for the Creatives, for the Writers, Showcasing other Creatives

Guest Post: How Ghostwriting is Hurting the Book World

Olivia J has agreed to share her concerns about ghostwriting here, and you can check out my defense of ghostwriting on her site. What a fun collaboration ‚̧ Read the posts, then join the convo ūüôā

“The role of a writer is not to say what we can all say, but what we are unable to say,” -Anais Nin
 
The picture that started it all:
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This launched me and Amy L Sauder into a debate on ghostwriters, so here we are. 

Ghostwriting, or, more generally, ghosting, is not a new concept in the art world. Even Mozart himself was paid to ghostwrite music for wealthier, more famous men of his time. This process¬†involves Person A creating a work, or even doing a varying amount of collaborating on a work with Person B, but then Person B getting credit. Sometimes this includes Person A’s name in smaller print on the front of the book, or not being included at all. Regardless, ghostwriters are paid for their work.

However, I have some criticisms, as per usual.

(For clarity, I’m going to be talking about ghostwriting concerning books.)

1. Exploitation of the Ghostwriter

Sure, ghostwriters consent to what they are doing. However, it still takes an amount of . . . castration to get very little or no credit on something you worked on. It strips away the integrity of the author. By no means am I talking about truly collaborative works, where two authors write a book together because that’s an entirely different process than¬†ghostwriting.¬†

How ghostwriting exploits the author is that it takes away the beautiful creative control of the author: it strips the author of what they do best. By having a shadow, by having someone to always answer to, this confines the author. It confines the author even further because these authors sign contracts to write so many books for someone, or to have certain requirements when they write. There’s nothing more hellish that I can think of than putting a cap on the creativity of writing, by controlling and stifling an author.¬†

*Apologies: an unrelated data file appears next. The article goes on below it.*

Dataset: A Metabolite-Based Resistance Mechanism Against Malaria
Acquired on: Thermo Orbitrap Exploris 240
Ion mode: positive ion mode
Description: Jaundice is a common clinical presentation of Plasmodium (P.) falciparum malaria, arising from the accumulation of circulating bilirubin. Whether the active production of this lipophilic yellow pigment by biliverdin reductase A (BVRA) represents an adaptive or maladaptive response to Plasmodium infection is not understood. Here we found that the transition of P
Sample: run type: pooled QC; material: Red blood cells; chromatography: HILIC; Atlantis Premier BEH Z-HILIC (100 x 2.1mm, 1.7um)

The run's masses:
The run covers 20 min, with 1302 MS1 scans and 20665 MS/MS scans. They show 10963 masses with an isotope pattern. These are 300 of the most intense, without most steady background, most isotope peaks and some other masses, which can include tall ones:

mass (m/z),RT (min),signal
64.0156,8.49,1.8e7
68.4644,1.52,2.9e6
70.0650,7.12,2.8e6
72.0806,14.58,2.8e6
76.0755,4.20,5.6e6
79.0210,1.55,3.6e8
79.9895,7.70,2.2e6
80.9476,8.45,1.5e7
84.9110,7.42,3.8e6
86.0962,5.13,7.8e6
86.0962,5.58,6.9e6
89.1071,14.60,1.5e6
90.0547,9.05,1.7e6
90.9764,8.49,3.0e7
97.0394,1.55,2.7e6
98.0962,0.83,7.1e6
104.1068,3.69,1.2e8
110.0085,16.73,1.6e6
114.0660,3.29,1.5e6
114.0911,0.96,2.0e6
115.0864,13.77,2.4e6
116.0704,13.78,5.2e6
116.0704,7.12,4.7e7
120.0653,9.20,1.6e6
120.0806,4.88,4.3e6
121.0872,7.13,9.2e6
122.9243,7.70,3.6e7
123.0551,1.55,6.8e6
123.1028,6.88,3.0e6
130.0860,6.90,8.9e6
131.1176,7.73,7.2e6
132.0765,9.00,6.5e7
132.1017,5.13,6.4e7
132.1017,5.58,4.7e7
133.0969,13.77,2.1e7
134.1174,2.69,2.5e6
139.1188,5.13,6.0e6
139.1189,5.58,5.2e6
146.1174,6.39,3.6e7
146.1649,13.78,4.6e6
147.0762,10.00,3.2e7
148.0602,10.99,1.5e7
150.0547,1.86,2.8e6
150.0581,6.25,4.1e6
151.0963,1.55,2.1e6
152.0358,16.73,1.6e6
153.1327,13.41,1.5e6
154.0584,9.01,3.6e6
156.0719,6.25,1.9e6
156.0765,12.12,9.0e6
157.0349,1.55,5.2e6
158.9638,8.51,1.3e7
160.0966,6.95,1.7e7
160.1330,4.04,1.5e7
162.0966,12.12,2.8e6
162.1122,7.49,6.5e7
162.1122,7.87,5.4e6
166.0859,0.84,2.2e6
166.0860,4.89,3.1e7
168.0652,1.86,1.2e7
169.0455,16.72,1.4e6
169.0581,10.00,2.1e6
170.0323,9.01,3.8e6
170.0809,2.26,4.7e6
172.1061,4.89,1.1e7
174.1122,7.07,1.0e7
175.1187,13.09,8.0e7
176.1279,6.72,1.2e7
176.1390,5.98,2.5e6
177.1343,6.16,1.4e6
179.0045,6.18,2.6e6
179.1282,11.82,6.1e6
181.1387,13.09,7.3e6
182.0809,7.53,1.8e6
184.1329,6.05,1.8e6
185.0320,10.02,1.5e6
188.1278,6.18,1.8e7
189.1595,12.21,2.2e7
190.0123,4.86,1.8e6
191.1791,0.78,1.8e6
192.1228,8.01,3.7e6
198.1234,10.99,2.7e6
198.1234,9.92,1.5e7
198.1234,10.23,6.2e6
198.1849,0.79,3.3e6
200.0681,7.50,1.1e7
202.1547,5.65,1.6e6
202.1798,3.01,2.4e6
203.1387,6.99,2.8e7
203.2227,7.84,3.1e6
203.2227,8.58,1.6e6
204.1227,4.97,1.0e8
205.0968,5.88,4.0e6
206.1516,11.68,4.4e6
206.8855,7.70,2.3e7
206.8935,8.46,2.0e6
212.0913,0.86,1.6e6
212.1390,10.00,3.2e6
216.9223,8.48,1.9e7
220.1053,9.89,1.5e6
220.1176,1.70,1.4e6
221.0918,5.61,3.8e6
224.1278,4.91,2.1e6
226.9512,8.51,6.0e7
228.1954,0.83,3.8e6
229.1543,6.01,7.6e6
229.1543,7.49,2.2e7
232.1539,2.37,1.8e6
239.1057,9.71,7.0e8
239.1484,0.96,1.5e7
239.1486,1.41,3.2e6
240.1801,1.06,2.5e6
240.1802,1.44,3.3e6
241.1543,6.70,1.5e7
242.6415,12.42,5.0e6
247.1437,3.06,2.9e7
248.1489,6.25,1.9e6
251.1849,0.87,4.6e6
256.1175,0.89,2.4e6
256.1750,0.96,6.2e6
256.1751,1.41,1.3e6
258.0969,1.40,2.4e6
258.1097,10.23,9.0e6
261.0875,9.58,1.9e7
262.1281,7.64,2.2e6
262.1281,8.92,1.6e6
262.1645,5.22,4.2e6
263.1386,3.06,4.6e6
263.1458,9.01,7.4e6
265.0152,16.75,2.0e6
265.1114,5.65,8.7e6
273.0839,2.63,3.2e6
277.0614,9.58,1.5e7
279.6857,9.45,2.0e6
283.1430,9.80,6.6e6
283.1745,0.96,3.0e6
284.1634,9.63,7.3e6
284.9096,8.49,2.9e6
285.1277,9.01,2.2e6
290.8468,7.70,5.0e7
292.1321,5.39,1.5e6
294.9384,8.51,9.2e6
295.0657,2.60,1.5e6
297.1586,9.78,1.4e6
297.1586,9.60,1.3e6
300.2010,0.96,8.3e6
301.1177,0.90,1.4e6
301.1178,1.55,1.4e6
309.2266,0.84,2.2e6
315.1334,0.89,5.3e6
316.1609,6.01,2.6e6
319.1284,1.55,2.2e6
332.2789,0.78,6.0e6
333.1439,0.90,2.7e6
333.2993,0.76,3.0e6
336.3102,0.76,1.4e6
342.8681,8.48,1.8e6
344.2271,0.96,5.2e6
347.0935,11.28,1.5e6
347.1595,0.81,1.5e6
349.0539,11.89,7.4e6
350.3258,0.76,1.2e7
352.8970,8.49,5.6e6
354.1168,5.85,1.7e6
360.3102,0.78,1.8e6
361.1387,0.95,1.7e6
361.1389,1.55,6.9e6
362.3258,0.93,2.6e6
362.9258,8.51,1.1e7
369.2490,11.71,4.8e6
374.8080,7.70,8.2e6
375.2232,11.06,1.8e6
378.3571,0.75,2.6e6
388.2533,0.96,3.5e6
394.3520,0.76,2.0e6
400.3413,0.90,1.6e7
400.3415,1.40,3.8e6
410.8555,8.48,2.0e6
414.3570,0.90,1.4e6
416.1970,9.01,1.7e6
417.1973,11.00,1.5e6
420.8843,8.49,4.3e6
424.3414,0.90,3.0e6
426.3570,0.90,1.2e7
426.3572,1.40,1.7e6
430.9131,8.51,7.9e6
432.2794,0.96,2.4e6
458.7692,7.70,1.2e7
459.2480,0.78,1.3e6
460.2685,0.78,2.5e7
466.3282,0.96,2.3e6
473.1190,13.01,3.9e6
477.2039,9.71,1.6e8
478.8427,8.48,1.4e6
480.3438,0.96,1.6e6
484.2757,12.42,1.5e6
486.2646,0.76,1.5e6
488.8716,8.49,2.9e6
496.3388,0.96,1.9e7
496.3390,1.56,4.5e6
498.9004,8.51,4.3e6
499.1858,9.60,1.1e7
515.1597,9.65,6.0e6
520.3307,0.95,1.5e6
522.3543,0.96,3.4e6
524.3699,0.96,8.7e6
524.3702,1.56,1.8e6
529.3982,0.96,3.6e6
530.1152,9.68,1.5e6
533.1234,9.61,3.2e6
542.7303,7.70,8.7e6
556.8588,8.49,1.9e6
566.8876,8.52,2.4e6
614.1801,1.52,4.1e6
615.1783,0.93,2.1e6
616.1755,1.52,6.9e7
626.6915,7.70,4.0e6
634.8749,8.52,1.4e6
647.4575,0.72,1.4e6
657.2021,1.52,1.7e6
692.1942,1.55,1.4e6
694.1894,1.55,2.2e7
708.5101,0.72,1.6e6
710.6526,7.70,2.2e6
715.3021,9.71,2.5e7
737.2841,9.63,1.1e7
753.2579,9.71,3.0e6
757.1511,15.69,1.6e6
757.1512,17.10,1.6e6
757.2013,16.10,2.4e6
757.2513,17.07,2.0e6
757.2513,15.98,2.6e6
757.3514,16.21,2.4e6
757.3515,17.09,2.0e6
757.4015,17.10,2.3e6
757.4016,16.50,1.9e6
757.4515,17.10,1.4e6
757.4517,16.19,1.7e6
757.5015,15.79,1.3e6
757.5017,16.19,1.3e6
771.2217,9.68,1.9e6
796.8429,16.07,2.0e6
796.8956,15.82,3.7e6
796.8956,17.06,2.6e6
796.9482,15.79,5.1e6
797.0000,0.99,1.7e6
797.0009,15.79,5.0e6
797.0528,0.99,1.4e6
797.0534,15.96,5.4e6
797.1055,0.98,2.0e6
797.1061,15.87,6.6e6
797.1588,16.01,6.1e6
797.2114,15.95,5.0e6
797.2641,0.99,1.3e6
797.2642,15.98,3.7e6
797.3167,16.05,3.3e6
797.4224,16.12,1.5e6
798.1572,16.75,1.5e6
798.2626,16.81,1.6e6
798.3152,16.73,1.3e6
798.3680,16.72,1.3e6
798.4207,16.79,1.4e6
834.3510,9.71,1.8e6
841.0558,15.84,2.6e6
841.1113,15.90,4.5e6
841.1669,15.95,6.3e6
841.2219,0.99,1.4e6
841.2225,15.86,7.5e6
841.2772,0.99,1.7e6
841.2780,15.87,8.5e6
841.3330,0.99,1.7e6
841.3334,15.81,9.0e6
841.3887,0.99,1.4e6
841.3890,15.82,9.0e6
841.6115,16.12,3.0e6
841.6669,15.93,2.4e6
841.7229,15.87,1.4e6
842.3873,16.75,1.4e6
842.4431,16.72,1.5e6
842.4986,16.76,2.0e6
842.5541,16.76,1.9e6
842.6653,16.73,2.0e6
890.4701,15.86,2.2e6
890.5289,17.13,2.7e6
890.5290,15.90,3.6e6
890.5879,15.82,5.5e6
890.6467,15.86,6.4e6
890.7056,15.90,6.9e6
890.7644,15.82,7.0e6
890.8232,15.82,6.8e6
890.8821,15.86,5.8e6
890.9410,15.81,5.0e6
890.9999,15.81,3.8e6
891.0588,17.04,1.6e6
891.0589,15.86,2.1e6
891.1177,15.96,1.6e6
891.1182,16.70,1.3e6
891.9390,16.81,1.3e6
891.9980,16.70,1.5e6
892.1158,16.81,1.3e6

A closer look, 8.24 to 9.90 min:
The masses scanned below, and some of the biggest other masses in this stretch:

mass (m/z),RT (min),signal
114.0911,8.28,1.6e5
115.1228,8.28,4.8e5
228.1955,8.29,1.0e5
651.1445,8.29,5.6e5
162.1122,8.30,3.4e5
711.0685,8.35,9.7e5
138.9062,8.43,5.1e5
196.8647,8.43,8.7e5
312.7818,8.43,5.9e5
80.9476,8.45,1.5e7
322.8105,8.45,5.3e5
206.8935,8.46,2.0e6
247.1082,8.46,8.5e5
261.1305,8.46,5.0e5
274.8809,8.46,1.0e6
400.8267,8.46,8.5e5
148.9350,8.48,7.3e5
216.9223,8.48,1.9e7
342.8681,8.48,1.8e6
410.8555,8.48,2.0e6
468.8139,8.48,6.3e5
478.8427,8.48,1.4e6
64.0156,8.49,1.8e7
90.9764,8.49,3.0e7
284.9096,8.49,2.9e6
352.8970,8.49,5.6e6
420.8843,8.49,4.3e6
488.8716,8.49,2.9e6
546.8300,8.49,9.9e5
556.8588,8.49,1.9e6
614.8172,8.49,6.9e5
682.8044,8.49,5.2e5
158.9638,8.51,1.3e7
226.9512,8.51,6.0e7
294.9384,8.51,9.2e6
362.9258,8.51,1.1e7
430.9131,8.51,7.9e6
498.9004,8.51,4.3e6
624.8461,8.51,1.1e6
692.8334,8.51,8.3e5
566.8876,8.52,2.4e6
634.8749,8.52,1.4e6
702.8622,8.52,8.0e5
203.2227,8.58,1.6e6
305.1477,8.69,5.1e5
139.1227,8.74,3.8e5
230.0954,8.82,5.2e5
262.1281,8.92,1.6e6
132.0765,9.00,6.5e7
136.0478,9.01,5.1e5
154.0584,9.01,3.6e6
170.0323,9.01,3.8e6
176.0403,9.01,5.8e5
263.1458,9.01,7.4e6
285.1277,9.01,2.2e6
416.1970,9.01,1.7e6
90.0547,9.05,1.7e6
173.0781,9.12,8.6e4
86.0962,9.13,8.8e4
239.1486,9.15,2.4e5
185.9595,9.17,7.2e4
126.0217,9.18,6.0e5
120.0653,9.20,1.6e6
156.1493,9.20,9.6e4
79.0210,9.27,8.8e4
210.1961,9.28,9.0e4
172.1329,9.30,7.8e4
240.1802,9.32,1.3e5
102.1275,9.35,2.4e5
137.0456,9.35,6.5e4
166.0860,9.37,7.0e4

Don’t get me wrong, ghostwriting¬†can¬†be a way to launch the author into the publishing sphere, but rarely do I believe that that’s all an author should aspire to be.¬†

2. All About The Money

The problem is that by slapping a popular name on the cover, it appeals to the pervasive consumerism and fame obsession in this society. By having ghostwriters, it allows famous people to sell books, regardless of whether they are telling good stories. It only adds to the tasteless, bland array of fiction. James Patterson has so many books out because people pick the book up with his name on it and expect the same thing. Name recognition or fame should not sell books, even though publishing has become a toxic industry. 

FullSizeRender (10)The reason that authors like Clive Cussler, Tom Clancy, etc. use ghostwriters is because of the high demand for their books. Or, rather, the types of stories they tell. This only indicates that these books sell because they have their names on them, not because of the title, cover art, or actual content inside, which is absolutely despicable. The promotion of ghostwriters only promotes writing as a business, not an art form. There should be a happy medium between the business of bookselling and writing as an art, but ghostwriters are not the way to achieve that goal. In fact, ghostwriters only push the flow further into the toxic business sphere. 

3. Cheapening of the Craft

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Sure, everyone can write a book, but maybe not well. This is not to discourage anyone from writing a book if they so please. But what ghostwriting does is that it cuts out a significant chunk of the struggle, the art of writing. 

People like Kendall and Kylie Jenner, Zoe Sugg, and other celebrities don’t write a significant chunk of their books; however, they can still claim to be an author of a book. It takes all of the blood, sweat, and tears out of writing. Every ounce of pain, of late nights you’ve spent writing, every blank page, every scrapped draft all becomes for naught because someone who only pitched some ideas for a book is now credited as an author.¬†

Another problem is that celebrity (fiction) books combine two types of people: writers and non-writers, and this can create disastrous results. Sometimes, what the celebrity/non-writer wants to create or wants to happen isn’t exactly good concerning the objective parts of fiction. This leads to books on the shelves that aren’t the best they can be. Art should always be about making the best the individual can get, always improving. But by allowing half-assed work on the shelves just for money only cheapens writing itself.¬†